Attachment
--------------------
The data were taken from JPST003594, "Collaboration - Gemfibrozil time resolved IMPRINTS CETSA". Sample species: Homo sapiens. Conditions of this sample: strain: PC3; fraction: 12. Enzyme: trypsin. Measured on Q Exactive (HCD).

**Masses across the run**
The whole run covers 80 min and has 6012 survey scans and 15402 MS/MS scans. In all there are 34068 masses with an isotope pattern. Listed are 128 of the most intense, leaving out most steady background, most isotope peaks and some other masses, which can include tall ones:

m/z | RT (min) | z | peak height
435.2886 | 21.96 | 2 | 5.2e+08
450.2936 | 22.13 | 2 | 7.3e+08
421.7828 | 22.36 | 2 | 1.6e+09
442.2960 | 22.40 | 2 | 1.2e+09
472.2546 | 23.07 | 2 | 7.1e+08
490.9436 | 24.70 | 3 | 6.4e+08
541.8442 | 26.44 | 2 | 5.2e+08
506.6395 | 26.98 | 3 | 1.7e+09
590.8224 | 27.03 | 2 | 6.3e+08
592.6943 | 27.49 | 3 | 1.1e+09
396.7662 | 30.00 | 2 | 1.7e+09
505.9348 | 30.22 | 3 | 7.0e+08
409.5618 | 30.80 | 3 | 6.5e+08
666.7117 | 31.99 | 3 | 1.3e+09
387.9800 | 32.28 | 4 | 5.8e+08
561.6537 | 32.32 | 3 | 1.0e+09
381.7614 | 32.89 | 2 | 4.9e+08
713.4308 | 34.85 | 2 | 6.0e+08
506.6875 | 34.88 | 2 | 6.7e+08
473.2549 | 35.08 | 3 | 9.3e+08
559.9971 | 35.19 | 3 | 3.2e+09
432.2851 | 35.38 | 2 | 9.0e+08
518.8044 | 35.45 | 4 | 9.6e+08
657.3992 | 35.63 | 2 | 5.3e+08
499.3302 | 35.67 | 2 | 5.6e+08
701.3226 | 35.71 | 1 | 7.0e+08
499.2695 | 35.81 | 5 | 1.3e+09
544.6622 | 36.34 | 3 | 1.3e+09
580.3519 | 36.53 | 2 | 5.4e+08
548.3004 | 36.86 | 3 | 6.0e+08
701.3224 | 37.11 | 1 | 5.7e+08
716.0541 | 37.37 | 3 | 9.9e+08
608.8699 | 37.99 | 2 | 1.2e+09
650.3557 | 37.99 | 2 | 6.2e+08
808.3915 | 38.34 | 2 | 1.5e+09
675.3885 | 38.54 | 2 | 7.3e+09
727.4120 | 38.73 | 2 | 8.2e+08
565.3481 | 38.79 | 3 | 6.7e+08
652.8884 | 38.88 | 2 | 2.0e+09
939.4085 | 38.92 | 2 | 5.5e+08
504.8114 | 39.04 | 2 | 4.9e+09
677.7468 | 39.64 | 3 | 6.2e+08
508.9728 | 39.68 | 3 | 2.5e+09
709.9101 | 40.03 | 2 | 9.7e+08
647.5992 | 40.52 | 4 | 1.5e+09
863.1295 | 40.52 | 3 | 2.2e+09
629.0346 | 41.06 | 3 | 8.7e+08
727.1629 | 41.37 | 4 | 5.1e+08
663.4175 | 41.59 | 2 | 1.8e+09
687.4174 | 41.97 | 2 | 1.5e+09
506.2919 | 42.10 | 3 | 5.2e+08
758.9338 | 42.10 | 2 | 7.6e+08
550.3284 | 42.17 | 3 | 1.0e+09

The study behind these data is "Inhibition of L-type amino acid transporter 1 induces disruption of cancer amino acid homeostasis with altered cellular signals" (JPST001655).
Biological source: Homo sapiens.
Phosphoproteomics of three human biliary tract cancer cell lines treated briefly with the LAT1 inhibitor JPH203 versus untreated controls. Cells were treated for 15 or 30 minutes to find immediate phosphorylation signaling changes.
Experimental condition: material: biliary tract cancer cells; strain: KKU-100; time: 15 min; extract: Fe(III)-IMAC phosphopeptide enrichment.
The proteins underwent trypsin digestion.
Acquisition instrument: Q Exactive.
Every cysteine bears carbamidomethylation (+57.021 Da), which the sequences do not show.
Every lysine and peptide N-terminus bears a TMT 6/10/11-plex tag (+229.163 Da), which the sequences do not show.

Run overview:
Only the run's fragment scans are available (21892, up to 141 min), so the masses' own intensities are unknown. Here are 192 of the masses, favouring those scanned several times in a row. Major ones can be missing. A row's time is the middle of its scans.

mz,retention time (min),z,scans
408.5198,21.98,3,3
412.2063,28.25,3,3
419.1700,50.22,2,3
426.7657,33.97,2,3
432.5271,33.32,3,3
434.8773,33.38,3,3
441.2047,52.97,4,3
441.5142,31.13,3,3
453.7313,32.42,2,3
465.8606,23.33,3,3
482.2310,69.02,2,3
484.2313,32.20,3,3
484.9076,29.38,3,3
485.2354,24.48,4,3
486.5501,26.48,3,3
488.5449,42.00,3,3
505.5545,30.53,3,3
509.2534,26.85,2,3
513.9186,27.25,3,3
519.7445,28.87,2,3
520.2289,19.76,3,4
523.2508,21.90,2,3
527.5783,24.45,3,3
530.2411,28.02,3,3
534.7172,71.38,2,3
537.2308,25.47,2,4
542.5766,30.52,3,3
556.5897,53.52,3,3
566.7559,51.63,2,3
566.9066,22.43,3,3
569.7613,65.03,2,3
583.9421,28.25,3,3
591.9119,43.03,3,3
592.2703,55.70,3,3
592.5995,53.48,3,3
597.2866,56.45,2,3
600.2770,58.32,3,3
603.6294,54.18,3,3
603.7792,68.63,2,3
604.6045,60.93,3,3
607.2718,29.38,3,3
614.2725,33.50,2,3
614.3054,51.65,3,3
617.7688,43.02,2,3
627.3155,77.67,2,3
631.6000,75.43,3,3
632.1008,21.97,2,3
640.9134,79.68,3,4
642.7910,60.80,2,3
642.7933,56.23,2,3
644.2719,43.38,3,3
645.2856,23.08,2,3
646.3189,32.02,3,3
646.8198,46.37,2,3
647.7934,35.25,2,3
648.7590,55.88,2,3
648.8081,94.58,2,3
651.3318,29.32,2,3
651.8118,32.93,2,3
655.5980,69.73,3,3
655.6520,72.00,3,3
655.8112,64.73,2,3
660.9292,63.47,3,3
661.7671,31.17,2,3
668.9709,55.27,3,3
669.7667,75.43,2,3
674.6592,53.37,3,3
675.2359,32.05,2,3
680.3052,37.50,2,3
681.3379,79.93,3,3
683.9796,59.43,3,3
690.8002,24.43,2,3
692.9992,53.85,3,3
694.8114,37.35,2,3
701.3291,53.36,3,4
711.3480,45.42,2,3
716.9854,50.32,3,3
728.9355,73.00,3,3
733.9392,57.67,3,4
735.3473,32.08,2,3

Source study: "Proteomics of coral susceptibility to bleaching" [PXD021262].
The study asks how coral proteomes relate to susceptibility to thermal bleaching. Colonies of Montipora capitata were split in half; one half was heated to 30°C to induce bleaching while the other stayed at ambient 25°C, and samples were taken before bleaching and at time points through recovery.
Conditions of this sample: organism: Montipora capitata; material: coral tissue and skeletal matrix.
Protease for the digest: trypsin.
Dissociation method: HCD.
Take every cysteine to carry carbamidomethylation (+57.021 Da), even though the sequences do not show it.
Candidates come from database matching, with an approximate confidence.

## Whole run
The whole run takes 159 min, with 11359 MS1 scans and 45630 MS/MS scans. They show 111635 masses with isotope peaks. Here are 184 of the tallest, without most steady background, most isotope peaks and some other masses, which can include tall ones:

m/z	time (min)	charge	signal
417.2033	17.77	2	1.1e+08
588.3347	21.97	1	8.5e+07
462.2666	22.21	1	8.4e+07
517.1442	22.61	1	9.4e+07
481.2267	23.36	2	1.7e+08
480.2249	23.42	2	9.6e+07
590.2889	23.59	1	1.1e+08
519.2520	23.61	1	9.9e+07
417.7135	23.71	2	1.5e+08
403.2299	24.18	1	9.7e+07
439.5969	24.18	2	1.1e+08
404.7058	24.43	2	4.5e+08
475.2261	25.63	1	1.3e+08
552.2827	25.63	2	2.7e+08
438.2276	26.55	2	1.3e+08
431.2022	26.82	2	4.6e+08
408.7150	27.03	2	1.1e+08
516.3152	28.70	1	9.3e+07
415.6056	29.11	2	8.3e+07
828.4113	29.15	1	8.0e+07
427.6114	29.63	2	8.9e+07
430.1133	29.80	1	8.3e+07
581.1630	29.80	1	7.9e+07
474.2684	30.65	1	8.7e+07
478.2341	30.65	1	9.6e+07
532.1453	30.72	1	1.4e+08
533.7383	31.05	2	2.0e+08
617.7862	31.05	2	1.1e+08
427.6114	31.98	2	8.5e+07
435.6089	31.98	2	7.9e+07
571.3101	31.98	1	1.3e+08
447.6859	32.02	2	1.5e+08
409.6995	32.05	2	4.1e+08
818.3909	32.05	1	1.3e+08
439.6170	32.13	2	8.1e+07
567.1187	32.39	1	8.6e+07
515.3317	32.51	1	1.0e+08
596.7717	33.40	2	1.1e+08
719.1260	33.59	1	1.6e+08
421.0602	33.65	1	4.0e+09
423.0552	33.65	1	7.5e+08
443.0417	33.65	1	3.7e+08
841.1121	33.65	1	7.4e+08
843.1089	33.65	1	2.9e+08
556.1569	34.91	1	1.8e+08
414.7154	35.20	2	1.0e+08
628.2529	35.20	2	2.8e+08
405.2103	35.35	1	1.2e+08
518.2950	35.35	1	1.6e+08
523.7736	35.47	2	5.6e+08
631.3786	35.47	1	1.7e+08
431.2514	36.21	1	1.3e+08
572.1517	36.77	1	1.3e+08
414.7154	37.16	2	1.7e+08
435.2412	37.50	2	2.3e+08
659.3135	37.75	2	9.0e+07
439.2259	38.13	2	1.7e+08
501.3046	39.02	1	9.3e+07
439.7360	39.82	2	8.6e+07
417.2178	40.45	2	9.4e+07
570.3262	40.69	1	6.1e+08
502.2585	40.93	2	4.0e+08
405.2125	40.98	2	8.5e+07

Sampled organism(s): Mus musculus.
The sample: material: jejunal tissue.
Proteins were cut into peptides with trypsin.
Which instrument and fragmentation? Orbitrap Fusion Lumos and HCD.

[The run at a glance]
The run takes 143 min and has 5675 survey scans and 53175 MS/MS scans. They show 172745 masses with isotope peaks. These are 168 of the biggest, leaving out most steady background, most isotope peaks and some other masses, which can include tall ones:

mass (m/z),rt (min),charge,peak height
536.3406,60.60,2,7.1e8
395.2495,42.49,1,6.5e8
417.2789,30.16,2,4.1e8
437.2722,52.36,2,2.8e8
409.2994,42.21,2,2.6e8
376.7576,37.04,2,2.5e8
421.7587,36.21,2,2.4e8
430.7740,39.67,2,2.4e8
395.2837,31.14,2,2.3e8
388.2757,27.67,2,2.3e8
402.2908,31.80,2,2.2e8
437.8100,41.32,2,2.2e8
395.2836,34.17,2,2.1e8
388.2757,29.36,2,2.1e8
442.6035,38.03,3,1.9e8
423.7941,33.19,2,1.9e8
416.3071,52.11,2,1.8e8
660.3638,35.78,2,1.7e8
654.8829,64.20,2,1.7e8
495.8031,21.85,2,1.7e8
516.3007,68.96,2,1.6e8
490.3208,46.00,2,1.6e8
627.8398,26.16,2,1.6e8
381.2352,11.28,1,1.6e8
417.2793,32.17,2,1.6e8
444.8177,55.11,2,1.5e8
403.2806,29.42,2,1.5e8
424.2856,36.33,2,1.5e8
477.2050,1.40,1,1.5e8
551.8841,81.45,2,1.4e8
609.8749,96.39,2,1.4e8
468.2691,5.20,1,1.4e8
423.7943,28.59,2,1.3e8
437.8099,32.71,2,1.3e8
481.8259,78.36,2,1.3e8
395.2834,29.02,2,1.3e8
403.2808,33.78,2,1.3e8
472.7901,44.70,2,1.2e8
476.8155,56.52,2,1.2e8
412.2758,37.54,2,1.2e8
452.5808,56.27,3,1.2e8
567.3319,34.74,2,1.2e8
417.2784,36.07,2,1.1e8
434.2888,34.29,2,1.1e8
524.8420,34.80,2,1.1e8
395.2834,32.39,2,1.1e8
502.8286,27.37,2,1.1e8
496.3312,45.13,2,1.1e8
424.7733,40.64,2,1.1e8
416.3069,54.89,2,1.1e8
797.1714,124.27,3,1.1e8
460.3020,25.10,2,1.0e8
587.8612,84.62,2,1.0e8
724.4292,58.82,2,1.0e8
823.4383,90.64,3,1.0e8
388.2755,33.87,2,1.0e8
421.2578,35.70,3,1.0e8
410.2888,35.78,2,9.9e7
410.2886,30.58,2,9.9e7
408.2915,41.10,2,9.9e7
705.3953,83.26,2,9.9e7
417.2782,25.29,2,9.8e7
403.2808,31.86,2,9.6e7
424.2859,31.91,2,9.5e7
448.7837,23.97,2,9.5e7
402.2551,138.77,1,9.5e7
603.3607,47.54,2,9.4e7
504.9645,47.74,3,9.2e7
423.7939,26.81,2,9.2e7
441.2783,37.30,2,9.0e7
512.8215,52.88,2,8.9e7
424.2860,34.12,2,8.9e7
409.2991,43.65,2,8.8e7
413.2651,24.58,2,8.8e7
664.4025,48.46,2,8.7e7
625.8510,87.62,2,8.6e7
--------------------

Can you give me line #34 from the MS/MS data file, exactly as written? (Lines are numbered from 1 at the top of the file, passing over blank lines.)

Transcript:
548.3004 | 36.86 | 3 | 6.0e+08